Eye For Film >> Movies >> The Bloodstained Butterfly (1971) Film Review
When a young woman is murdered in a park following a thwarted sexual assault, the hunt is on for the killer. So far, so giallo. But after her friend's father is arrested and taken to trial, the killings continue. Was he innocent after all? How are the deaths connected? Can the killer be stopped? These questions move to the fore, squeezing out the glamour and gore more commonly associated with genre. The focus is on the mystery which, though ultimately simpler than many, unfolds in a way that will keep you guessing all the way through.
With its focus on police procedural work and courtroom drama, The Bloodstained Butterfly foreshadows several of the the crime series popular on TV today. It won't satisfy all giallo fans because it doesn't really deliver on the horror and doesn't have the same overwhelming visual impact as the genre's best loved works, but its intelligent approach extends to the visuals. Director Duccio Tessari delivers a beautiful opening scene, shooting from multiple angles to capture the complexity of a day out in the park for two girls whose raincoats shimmer in anticipation of Don't Look Now. The final sequence takes a similar approach as it compares two characters, and uses intercut scenes which illustrate that Tessari (in partnership with cinematographer Carlo Carlini) is more than capable of producing the vivid, conventionally beautiful scenes common to the genre, which highlights the fact that the drabness of much of the film is a conscious choice. Through that drabness, the colour yellow guides us on our journey, from the raincoats to lines painted on the road, a dead woman's skirt, a pair of trousers: literal giallo.
Equally important to Tessari's style, and at the heart of what makes this an important transitional film (though it came out in a year rich in more conventional giallo works) is the use of the modern. Sadly, this has led to it dating more than many of its contemporaries, as it doesn't share their sense of timelessness, yet the film has a self awareness that compensates for this. The biggest problem is with the adoring shots of cars, doubtless stylish in their time, which now look cute and boxy if not outright ridiculous. There's also some pretty ugly modern furniture, but it's less intrusive and it neatly contextualises the various characters' endeavours. Traditional baroque furniture only appears in profusion in one location, where it is associated both with artistry and with brutality. Gianni Ferrio's music, meanwhile, is pure giallo and elegantly links these different worlds together.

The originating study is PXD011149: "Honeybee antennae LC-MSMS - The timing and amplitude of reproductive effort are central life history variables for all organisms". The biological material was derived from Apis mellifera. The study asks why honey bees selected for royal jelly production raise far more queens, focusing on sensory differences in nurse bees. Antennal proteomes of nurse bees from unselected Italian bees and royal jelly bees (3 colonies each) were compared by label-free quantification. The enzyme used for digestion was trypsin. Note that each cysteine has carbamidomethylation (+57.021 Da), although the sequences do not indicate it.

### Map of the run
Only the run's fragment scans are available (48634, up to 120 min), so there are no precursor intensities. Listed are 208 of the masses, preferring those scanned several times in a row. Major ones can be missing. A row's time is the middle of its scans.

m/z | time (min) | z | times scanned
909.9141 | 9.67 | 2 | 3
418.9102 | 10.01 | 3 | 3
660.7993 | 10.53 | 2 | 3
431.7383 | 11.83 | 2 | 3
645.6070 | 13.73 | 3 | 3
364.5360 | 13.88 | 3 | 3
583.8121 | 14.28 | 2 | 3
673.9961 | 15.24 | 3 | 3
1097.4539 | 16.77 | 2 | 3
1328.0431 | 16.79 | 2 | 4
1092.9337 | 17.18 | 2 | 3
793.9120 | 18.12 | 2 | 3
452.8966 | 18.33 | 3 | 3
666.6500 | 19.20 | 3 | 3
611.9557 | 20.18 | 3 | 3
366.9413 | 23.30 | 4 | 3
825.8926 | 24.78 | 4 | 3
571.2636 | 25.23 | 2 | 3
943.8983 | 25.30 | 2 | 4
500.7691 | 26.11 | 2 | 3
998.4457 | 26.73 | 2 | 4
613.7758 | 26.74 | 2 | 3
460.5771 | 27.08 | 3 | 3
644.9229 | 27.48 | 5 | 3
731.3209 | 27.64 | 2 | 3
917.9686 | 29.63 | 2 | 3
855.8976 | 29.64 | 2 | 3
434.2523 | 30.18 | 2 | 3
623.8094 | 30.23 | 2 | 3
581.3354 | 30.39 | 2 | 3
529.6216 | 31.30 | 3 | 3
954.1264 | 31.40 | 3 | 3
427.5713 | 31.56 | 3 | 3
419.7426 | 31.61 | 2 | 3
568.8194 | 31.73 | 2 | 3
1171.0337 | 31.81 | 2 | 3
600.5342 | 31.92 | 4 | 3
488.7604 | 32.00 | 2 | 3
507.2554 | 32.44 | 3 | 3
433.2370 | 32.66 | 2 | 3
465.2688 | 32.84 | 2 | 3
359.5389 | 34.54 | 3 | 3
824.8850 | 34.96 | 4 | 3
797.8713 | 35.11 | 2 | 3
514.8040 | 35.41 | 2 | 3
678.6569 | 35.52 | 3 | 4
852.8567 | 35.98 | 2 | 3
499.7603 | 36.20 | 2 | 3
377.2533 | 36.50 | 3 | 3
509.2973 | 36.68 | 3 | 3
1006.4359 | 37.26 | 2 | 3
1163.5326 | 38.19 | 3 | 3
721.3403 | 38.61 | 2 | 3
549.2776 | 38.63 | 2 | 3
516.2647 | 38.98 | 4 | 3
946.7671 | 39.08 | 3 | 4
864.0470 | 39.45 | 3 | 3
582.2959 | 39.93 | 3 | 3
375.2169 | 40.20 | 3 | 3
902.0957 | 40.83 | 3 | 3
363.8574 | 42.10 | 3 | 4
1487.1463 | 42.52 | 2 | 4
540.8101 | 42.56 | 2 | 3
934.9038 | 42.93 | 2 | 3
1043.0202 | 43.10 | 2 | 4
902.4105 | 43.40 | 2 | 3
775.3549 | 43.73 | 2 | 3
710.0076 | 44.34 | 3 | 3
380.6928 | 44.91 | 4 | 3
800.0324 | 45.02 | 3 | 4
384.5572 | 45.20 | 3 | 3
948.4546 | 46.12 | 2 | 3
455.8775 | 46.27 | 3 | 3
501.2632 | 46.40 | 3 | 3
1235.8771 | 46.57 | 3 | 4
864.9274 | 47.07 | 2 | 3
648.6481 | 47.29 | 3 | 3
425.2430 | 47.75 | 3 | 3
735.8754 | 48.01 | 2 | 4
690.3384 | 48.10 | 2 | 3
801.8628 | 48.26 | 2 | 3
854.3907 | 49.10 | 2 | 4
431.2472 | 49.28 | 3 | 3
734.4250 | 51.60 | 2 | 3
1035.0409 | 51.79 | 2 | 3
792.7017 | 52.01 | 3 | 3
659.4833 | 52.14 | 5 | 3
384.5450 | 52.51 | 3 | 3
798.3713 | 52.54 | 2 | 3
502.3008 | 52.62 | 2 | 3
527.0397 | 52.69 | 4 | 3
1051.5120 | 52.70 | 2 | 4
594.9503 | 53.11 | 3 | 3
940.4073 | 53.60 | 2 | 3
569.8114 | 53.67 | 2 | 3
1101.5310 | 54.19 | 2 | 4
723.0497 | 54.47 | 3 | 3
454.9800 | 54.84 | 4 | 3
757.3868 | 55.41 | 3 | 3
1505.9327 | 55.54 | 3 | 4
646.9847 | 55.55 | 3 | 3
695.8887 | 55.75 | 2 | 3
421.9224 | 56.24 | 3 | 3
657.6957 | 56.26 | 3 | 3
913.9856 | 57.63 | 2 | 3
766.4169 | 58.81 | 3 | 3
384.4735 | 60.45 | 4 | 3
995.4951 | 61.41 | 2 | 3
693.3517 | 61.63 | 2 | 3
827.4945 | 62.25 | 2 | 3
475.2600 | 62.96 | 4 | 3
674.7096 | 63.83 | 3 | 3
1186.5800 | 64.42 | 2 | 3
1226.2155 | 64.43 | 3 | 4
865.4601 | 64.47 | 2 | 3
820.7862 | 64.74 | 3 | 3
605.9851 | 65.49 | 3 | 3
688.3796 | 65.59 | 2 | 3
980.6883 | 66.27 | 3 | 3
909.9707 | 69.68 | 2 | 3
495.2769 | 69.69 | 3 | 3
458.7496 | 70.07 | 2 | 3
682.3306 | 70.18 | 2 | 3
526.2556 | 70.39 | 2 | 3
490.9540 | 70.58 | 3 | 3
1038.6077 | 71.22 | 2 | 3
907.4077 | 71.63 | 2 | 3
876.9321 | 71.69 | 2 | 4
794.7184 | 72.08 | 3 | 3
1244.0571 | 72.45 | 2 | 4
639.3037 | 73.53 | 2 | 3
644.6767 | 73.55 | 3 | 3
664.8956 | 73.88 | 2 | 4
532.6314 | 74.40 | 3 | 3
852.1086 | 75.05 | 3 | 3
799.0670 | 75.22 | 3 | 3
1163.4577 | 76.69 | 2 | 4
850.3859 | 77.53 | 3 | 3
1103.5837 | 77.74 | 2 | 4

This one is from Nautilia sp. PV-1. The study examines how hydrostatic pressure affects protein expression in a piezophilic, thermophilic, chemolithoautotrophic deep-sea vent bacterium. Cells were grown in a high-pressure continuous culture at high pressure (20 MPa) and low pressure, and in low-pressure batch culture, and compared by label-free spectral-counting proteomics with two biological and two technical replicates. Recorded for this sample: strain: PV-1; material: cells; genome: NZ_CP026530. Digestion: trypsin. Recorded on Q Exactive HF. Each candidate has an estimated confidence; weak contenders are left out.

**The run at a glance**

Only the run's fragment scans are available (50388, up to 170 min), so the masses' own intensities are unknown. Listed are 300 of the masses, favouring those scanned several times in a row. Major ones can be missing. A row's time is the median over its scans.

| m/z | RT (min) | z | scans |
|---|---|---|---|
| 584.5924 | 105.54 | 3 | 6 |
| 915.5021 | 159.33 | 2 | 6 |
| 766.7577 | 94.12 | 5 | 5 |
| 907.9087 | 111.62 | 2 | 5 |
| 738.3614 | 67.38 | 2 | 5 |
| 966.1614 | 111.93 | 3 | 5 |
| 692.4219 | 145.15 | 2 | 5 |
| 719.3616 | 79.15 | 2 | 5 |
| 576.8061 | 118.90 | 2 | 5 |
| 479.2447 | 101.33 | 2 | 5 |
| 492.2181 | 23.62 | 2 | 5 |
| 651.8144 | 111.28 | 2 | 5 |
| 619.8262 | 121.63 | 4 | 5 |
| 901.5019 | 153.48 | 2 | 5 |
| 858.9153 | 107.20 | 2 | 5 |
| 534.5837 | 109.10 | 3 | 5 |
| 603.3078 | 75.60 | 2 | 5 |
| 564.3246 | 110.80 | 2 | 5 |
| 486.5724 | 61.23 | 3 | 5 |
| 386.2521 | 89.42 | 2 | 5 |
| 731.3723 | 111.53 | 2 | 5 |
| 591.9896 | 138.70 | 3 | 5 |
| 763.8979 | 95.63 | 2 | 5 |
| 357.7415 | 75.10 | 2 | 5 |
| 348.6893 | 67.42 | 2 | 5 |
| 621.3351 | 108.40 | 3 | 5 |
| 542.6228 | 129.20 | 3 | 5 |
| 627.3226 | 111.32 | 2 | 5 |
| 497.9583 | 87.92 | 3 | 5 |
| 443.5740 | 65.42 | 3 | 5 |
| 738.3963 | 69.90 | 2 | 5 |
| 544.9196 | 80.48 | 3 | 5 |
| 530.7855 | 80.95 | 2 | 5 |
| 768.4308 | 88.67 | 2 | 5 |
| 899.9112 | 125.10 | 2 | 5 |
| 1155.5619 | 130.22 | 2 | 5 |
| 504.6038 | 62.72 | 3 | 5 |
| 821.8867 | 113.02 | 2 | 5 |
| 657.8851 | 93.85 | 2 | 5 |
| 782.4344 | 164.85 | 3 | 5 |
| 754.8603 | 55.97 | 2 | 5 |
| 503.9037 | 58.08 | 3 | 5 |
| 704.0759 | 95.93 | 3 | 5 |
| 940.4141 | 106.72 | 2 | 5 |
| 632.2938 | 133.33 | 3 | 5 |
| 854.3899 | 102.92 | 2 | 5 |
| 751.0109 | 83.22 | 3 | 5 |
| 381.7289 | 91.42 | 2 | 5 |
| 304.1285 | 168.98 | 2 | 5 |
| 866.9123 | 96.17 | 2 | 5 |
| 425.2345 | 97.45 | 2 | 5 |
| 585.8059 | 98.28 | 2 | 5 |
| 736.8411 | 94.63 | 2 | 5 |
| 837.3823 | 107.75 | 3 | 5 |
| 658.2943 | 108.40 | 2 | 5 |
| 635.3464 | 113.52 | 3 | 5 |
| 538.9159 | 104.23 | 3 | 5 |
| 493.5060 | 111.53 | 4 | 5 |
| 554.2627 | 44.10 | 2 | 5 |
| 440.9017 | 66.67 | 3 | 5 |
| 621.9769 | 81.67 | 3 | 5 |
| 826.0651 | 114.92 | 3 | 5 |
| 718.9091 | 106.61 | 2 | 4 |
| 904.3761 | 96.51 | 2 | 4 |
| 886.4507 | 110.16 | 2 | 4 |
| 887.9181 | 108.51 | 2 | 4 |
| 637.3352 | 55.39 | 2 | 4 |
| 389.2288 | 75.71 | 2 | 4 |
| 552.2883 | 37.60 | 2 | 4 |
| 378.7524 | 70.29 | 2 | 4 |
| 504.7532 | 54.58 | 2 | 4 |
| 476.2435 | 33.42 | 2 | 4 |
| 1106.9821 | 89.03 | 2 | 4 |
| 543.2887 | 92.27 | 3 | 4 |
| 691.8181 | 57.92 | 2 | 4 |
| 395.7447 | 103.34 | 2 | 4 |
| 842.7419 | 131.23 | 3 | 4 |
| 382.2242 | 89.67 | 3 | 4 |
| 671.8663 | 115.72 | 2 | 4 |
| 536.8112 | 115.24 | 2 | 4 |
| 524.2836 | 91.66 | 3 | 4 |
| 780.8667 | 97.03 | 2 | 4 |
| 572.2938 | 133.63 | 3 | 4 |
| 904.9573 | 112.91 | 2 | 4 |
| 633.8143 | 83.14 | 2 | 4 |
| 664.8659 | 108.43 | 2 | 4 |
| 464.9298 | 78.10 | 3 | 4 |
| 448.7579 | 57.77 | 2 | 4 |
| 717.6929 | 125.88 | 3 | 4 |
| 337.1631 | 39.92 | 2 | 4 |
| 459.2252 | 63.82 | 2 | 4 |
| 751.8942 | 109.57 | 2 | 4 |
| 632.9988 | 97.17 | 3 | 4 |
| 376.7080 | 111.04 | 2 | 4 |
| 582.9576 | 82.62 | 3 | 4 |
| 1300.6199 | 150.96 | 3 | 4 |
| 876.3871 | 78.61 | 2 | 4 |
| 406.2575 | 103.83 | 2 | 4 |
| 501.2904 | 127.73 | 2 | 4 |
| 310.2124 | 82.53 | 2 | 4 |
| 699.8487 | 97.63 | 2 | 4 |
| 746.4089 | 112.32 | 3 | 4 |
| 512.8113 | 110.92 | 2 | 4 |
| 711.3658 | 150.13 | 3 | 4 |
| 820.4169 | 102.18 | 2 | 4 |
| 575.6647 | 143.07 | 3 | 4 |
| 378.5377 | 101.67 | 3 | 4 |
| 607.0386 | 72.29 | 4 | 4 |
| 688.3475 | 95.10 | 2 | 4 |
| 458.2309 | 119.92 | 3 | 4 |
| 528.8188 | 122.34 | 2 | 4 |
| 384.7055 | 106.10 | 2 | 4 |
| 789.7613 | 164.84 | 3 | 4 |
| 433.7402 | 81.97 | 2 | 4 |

In structure, this film owes much to the crime fiction of the time, opening with an introduction to each character and carefully arranging its revelations like a series of end-of-chapter intellectual cliffhangers. The translation between forms is not entirely successful. In places it's too slow and the acting doesn't grip as much as it needs to, though even in the English dubbed version it's distinctly less schlocky than genre fans might expect. A love triangle at the centre carries most of the emotional weight but doesn't always ring true, whilst a sex scene between two other characters, intended to be intense and aggressive, instead gives the impression that neither actually wants it. Carole André, however, lights up the film in her brief appearances as the first murder victim (and the only one we really get to care about).
In keeping with its modernist tone, the film delivers interesting asides on social issues of the time, from homosexuality to sex work, creating an awareness that there's a wider world in which this drama is being played out and that that world, too, is going through a period of upheaval. Though Tessari's film is not entirely successful it is innovative, ambitious and a must see for anyone interested in the history of the genre.Reviewed on: 18 Aug 2016